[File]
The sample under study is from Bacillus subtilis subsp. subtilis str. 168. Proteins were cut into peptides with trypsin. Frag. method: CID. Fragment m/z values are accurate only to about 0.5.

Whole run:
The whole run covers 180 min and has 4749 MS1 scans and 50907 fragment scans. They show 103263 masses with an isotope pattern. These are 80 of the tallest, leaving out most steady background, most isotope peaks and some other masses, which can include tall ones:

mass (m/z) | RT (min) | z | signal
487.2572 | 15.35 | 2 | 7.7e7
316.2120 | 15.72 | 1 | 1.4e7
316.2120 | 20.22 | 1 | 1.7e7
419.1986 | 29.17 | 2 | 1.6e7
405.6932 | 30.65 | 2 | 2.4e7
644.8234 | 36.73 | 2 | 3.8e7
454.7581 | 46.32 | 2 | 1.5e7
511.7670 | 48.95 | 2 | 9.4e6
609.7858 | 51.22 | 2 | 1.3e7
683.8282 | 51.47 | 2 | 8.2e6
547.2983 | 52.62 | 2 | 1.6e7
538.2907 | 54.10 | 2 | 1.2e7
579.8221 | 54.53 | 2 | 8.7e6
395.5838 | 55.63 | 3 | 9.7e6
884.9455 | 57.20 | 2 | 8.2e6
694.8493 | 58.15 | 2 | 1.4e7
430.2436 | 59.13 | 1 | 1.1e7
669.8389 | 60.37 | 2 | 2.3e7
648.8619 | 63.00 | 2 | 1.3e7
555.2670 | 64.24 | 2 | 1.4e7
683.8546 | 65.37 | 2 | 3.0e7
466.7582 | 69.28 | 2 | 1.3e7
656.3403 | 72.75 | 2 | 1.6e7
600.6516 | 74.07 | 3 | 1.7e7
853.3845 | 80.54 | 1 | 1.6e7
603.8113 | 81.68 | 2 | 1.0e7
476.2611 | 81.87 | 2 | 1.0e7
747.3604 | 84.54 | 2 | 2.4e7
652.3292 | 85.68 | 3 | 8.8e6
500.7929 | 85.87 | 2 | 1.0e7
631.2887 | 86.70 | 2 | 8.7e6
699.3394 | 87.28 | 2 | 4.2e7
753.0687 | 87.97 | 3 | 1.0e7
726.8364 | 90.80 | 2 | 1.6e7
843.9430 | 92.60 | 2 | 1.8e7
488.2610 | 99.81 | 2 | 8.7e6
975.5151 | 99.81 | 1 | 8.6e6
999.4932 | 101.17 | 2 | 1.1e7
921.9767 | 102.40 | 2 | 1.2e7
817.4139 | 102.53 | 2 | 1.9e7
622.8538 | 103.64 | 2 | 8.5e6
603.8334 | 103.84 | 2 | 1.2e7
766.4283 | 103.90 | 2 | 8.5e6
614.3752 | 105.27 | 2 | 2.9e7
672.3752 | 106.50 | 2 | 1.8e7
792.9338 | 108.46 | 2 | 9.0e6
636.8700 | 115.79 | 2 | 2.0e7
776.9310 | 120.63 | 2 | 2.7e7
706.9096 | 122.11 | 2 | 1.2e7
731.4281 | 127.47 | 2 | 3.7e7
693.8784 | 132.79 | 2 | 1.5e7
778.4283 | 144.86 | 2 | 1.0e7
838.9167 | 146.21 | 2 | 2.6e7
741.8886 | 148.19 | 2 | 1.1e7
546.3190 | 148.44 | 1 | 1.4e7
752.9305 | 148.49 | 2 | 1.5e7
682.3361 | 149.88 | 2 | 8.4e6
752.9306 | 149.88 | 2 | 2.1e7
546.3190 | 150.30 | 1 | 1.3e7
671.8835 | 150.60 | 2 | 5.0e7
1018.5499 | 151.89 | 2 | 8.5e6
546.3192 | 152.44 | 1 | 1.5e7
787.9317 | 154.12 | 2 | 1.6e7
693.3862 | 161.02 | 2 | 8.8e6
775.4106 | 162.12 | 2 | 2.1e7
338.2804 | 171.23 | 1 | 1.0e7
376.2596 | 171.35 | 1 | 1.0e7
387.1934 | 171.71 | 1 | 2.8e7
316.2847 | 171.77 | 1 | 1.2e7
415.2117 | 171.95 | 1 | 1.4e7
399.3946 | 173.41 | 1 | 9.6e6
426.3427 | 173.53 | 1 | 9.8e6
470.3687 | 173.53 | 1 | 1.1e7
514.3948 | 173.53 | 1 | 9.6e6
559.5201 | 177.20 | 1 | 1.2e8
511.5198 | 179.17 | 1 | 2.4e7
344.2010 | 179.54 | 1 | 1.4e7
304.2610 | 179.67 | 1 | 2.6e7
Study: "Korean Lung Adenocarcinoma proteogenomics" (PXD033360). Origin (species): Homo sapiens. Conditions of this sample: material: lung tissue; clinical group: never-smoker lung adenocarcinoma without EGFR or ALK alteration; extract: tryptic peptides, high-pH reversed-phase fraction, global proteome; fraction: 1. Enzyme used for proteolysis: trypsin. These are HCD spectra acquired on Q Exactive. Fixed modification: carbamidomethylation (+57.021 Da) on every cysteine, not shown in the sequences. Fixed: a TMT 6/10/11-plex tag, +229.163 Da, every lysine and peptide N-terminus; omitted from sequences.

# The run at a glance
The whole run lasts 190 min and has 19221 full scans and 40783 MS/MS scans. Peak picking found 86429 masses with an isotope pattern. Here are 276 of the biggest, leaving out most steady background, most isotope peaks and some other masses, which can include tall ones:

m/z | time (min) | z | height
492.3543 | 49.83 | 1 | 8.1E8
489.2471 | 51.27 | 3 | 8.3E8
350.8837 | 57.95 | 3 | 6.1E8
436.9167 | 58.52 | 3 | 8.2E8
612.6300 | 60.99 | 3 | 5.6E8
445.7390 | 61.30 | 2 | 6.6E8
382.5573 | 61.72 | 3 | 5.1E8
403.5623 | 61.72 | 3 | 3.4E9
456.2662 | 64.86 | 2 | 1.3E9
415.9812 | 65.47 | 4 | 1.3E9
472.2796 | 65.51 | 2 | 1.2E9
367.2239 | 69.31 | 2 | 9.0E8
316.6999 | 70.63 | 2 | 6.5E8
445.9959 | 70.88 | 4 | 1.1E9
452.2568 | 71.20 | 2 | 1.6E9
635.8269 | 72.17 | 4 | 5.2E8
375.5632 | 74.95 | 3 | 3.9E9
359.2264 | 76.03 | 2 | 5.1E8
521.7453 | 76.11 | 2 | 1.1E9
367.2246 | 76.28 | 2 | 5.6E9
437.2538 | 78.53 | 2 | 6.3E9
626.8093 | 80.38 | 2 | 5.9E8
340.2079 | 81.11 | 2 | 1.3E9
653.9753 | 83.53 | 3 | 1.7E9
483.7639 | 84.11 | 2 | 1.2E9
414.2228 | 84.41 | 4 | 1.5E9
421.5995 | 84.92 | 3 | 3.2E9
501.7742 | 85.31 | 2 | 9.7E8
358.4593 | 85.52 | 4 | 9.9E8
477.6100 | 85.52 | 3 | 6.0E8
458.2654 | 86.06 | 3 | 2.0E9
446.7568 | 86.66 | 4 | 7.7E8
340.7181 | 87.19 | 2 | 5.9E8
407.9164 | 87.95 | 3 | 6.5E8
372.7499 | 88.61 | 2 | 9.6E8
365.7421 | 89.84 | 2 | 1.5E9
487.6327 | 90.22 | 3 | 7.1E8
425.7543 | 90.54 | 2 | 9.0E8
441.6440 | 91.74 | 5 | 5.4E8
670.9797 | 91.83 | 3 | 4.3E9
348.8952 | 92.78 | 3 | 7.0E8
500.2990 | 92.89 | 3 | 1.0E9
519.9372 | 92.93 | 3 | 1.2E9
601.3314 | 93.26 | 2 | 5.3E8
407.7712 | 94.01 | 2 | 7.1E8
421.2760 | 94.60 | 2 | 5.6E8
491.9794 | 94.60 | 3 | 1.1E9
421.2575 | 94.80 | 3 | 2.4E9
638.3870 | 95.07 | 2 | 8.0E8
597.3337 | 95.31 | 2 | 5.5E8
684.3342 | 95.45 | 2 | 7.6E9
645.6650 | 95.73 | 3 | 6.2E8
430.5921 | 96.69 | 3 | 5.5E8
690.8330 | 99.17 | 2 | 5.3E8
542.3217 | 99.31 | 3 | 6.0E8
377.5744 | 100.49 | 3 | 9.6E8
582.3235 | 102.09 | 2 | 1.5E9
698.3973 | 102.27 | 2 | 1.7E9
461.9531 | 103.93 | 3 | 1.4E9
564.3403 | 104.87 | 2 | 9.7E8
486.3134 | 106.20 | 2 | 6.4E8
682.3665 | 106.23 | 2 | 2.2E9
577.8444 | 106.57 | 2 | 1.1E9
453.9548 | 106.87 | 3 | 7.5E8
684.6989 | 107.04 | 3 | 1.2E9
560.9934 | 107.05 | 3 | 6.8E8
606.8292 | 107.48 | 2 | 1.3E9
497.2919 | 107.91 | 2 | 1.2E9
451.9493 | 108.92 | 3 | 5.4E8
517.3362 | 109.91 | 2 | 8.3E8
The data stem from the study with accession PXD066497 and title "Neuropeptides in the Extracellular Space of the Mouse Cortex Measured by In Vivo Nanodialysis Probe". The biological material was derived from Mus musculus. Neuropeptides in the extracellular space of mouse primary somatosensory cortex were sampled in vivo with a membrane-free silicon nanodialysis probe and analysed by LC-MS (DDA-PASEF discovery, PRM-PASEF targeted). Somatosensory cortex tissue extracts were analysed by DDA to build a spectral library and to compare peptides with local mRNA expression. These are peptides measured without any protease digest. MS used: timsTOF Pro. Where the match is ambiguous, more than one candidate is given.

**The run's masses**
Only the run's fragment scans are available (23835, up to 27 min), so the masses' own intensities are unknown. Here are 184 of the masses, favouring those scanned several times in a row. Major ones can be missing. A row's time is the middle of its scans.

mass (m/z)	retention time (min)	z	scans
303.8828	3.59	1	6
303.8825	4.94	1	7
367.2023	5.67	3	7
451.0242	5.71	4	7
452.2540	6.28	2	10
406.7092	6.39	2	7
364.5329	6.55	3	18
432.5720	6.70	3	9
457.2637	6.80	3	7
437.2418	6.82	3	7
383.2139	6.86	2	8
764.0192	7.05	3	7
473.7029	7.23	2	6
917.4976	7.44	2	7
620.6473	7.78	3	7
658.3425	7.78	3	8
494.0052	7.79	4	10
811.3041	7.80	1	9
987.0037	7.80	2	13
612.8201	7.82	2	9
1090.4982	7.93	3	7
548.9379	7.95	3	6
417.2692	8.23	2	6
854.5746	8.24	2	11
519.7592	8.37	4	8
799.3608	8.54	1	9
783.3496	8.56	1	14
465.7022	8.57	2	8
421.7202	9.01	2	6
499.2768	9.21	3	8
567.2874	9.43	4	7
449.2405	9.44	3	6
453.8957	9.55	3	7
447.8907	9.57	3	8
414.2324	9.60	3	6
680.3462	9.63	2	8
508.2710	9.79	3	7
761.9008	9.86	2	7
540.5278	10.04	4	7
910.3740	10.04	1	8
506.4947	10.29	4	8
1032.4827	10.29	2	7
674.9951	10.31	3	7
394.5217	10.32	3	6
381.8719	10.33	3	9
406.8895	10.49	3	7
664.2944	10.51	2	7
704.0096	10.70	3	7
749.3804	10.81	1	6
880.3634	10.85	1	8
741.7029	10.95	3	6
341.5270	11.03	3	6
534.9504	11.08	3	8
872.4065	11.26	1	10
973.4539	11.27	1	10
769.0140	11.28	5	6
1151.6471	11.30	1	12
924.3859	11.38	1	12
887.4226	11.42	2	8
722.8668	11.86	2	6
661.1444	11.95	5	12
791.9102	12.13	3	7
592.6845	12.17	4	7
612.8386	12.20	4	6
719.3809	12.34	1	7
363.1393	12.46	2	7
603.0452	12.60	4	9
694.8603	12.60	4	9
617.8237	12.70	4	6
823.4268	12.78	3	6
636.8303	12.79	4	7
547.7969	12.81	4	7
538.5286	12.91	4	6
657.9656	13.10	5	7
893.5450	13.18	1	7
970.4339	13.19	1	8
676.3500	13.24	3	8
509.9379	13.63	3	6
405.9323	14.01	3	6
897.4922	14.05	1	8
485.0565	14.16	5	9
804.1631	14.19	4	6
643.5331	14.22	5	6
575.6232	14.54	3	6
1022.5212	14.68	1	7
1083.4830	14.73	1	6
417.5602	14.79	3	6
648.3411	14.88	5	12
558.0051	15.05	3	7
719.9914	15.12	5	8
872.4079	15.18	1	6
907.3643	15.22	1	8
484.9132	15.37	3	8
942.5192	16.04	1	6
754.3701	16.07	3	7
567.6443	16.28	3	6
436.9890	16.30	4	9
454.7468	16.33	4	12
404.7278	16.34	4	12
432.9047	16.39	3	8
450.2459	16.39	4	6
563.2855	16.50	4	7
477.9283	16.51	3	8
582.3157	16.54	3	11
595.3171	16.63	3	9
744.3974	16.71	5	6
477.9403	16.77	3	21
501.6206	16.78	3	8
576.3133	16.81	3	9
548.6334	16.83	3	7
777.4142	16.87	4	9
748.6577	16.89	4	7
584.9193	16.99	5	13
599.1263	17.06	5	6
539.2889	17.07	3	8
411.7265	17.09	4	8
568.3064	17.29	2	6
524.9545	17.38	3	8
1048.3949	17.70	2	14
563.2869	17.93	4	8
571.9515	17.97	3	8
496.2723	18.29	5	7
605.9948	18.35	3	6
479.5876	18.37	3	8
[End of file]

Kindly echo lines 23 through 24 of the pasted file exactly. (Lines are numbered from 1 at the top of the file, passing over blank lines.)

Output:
648.8619 | 63.00 | 2 | 1.3e7
555.2670 | 64.24 | 2 | 1.4e7